1. Interfaces
  2. HTTP Request Handling

HTTP Request Handling

Easy-to-use interface to handle incoming http requests.

Ampt provides a fetch based HTTP request handler as part of the @ampt/sdk. The http interface provides developers with various functions including:

  • Integrating with existing Node-based web frameworks such as Express, Connect, etc.
  • Returning custom error pages for 4xx and 5xx responses.
  • Serving static assets without needing an API framework.

Integrating with Node-based Web Frameworks

The http interface from the @ampt/sdk provides a node.use method that lets you integrate your favorite Node-based web frameworks into an Ampt app. The http.node.use method wraps the instance of your framework and exposes any defined routes on the root of your public *.ampt.app URL.

Ampt runs your web frameworks automatically, so you DO NOT need to use .listen or .createServer. Here is an example of an Express.js app:

Express.js example
import { http } from "@ampt/sdk"; import express from "express"; const expressApp = express(); expressApp.use("/express", (req, res) => { res.send("hello express"); }); http.node.use(expressApp);

You can control which routes get routed to your Node-based Framework by using a prefix. By default, all routes will be sent to the framework's handler.

Express.js example
// all `/api` prefixed routes will be handled in Express, 404's included http.node.use("/api", expressApp); // Routes that do not start with `/api` and are not found will hit this http.on(404, "404.html");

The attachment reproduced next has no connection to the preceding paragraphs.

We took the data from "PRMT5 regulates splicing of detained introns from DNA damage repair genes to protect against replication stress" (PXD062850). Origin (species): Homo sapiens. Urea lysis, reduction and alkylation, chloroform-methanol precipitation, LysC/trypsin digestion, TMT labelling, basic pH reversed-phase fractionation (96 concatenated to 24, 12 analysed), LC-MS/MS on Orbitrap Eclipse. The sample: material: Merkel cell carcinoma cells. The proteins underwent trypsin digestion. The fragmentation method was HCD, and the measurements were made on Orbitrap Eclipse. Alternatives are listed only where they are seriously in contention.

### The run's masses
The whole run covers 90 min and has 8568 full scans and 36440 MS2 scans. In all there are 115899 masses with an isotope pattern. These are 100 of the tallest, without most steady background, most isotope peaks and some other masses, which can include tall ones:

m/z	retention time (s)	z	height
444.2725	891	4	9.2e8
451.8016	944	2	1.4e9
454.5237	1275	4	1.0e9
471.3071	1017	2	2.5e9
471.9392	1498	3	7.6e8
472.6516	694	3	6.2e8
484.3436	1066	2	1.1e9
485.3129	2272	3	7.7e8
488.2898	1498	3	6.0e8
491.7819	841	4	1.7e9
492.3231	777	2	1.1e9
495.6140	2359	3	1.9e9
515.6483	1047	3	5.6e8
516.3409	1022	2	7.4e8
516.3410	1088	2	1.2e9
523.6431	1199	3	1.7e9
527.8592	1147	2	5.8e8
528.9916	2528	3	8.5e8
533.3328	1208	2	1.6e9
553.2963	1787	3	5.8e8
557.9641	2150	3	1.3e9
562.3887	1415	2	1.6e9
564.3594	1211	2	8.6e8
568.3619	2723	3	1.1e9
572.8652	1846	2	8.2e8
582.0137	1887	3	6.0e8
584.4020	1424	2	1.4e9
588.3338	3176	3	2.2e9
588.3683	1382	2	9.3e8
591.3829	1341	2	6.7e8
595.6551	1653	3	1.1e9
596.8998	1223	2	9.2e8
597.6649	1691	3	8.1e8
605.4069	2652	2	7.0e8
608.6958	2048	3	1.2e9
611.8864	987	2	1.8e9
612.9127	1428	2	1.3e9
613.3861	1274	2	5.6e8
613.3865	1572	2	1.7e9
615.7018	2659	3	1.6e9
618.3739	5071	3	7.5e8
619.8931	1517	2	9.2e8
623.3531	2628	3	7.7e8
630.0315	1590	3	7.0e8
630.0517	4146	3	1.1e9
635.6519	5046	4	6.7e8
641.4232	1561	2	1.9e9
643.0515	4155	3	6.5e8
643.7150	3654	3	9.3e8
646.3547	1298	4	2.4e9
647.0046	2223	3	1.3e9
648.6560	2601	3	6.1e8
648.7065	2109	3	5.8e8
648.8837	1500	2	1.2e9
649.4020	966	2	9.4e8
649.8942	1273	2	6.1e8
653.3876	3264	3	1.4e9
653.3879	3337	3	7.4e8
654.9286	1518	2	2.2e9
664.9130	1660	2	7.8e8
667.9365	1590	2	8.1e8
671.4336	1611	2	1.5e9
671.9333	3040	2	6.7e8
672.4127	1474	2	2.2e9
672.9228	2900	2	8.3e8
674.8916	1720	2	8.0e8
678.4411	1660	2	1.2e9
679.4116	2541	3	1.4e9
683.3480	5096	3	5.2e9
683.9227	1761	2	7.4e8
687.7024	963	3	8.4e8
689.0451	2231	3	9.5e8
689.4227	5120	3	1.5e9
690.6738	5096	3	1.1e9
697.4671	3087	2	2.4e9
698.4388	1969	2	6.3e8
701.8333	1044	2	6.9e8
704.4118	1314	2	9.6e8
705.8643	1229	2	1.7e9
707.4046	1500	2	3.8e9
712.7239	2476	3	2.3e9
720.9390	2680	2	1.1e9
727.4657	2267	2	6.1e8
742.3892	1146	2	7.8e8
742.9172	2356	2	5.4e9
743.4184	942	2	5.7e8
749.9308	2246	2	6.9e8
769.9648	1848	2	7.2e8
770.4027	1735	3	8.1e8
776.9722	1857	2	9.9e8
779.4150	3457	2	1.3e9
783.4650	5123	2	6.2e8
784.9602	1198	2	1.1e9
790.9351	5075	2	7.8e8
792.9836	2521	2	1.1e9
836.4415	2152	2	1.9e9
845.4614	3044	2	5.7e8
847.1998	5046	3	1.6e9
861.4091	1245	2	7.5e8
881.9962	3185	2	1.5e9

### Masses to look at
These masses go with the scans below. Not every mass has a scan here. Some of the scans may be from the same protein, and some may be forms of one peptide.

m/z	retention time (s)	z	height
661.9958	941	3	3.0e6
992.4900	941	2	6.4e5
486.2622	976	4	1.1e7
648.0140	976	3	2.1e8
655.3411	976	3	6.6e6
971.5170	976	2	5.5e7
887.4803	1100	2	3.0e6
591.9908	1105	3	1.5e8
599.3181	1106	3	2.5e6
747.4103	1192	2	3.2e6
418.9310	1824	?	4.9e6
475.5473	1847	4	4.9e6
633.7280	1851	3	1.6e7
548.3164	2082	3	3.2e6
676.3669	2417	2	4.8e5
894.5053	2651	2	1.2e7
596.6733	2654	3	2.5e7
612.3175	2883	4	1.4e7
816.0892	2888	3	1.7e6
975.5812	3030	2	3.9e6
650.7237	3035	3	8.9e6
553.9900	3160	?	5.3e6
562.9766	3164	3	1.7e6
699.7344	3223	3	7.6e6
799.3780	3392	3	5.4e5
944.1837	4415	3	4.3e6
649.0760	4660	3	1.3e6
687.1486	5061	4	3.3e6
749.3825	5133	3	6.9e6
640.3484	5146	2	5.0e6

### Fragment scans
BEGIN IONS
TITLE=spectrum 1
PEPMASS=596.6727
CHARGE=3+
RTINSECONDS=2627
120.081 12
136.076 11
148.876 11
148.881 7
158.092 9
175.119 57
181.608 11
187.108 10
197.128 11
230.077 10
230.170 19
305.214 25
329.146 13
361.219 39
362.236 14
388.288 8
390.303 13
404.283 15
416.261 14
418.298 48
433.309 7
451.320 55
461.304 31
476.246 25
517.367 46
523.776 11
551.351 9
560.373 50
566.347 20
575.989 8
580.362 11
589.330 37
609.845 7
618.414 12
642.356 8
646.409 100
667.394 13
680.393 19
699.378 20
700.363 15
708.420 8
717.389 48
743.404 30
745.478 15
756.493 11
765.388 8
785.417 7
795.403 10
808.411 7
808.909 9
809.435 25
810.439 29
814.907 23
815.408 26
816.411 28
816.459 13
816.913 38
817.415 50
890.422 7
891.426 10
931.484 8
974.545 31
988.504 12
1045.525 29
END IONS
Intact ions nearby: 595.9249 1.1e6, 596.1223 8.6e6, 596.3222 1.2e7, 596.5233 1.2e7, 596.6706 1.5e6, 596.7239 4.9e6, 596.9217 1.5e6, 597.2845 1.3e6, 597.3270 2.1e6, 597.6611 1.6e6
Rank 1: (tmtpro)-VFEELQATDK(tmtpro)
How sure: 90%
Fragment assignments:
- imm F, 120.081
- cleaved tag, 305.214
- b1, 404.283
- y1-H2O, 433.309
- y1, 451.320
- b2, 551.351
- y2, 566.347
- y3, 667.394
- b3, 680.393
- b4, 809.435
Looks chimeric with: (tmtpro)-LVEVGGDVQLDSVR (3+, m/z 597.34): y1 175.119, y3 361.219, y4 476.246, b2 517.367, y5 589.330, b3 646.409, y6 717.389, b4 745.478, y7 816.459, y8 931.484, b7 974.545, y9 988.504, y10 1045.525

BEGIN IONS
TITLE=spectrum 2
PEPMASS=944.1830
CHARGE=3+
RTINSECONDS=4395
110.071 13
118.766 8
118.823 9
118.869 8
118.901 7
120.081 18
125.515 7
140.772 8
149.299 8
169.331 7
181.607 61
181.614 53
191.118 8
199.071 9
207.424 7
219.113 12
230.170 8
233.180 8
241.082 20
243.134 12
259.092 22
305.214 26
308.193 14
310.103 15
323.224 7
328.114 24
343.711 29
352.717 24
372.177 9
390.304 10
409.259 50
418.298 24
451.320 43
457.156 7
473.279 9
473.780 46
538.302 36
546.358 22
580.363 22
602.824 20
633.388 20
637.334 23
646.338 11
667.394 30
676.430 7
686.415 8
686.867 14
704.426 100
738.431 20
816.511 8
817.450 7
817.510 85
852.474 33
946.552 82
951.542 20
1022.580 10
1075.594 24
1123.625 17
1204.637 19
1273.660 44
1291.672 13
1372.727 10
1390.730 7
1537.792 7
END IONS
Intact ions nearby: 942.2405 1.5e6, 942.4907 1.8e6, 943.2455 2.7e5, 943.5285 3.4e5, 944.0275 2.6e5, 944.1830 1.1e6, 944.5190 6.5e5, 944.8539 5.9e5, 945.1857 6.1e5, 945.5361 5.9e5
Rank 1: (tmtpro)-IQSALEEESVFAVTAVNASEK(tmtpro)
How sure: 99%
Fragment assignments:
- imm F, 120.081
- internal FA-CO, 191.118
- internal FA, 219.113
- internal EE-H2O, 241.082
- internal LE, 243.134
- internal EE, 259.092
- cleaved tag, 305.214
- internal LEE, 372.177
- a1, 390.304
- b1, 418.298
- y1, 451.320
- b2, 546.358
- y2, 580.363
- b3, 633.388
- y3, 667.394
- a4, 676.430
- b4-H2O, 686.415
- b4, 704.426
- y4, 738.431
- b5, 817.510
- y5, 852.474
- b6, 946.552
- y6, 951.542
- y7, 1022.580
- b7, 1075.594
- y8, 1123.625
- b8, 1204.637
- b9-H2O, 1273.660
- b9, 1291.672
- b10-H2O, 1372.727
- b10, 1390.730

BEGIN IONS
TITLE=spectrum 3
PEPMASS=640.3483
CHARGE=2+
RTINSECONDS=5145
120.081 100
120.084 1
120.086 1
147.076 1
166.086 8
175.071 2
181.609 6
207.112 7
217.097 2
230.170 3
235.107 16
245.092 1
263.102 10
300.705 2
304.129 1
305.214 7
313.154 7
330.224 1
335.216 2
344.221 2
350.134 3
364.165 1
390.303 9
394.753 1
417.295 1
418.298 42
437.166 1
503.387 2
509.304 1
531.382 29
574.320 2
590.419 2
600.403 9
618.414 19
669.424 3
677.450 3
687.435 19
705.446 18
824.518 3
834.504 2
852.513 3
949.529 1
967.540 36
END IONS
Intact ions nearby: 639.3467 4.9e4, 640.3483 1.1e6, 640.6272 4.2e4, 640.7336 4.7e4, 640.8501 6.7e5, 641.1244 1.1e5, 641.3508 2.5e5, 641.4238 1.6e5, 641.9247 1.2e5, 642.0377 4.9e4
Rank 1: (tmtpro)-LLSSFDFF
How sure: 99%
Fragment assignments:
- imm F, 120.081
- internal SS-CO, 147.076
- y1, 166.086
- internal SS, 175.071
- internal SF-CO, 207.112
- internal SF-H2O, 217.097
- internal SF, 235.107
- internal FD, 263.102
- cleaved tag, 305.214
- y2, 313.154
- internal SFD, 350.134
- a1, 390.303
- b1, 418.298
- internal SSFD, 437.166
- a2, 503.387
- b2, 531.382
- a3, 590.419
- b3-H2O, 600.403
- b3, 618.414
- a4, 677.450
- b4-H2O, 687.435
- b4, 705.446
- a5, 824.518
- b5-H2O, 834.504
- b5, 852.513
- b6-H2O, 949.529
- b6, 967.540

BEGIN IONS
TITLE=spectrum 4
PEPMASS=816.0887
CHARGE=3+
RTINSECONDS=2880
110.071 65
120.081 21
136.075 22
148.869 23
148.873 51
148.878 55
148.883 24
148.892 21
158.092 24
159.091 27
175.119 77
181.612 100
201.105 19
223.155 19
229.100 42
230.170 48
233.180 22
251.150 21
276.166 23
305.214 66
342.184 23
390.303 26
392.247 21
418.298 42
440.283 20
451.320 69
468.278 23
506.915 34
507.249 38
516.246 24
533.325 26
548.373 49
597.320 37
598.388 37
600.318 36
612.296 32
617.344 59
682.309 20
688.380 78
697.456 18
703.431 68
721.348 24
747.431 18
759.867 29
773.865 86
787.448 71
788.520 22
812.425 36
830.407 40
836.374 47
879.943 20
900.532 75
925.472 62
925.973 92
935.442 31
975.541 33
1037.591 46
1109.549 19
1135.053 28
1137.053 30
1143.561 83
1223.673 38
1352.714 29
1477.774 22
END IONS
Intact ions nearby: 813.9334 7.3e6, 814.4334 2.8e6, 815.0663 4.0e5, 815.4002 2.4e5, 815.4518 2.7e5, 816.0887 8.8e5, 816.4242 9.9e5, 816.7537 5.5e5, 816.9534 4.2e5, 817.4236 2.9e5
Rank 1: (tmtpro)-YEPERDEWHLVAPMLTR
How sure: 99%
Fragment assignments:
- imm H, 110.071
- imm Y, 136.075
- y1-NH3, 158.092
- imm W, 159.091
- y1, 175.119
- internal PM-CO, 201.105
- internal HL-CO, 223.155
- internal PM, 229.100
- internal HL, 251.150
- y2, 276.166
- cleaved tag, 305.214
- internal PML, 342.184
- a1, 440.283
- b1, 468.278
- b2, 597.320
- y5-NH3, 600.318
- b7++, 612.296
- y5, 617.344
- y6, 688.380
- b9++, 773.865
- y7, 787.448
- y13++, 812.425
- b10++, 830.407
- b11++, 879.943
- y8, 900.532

For examples of other popular web frameworks, please visit our Node-based Web Frameworks documentation.

Custom Error Responses

When a request is made to an HTTP path that is not handled, Ampt will return a default plain text 404 response. You can send a static HTML response using http.on(404, <path>). For example, using a file named 404.html in the root of your project:

import { http } from "@ampt/sdk"; http.on(404, "404.html");


If using a framework that ingests all routes, the 404 Response from the framework will be returned and not fall through to the http.on handler.

For a single-page application you would use static/index.html so all paths will load your site's index.html page.

import { http } from "@ampt/sdk"; http.on(404, "static/index.html");

When your application throws an exception, by default Ampt will return a JSON response:

{ "message": "Internal Server Error" }

To return a custom error response, your application must catch any errors and send the desired response. How you do that depends on the framework you are using. Using Express you could use an error handler:

app.use((err, req, res, next) => { console.error(err.stack); res.status(500).send("Something broke!"); });

Setting Timeouts

By default, all HTTP requests will timeout at 29 seconds. This can be raised or lowered using the http.setTimeout method. For example, to set the timeout to 10 seconds:

http.setTimeout(10000); // 10 seconds http.node.use(expressApp);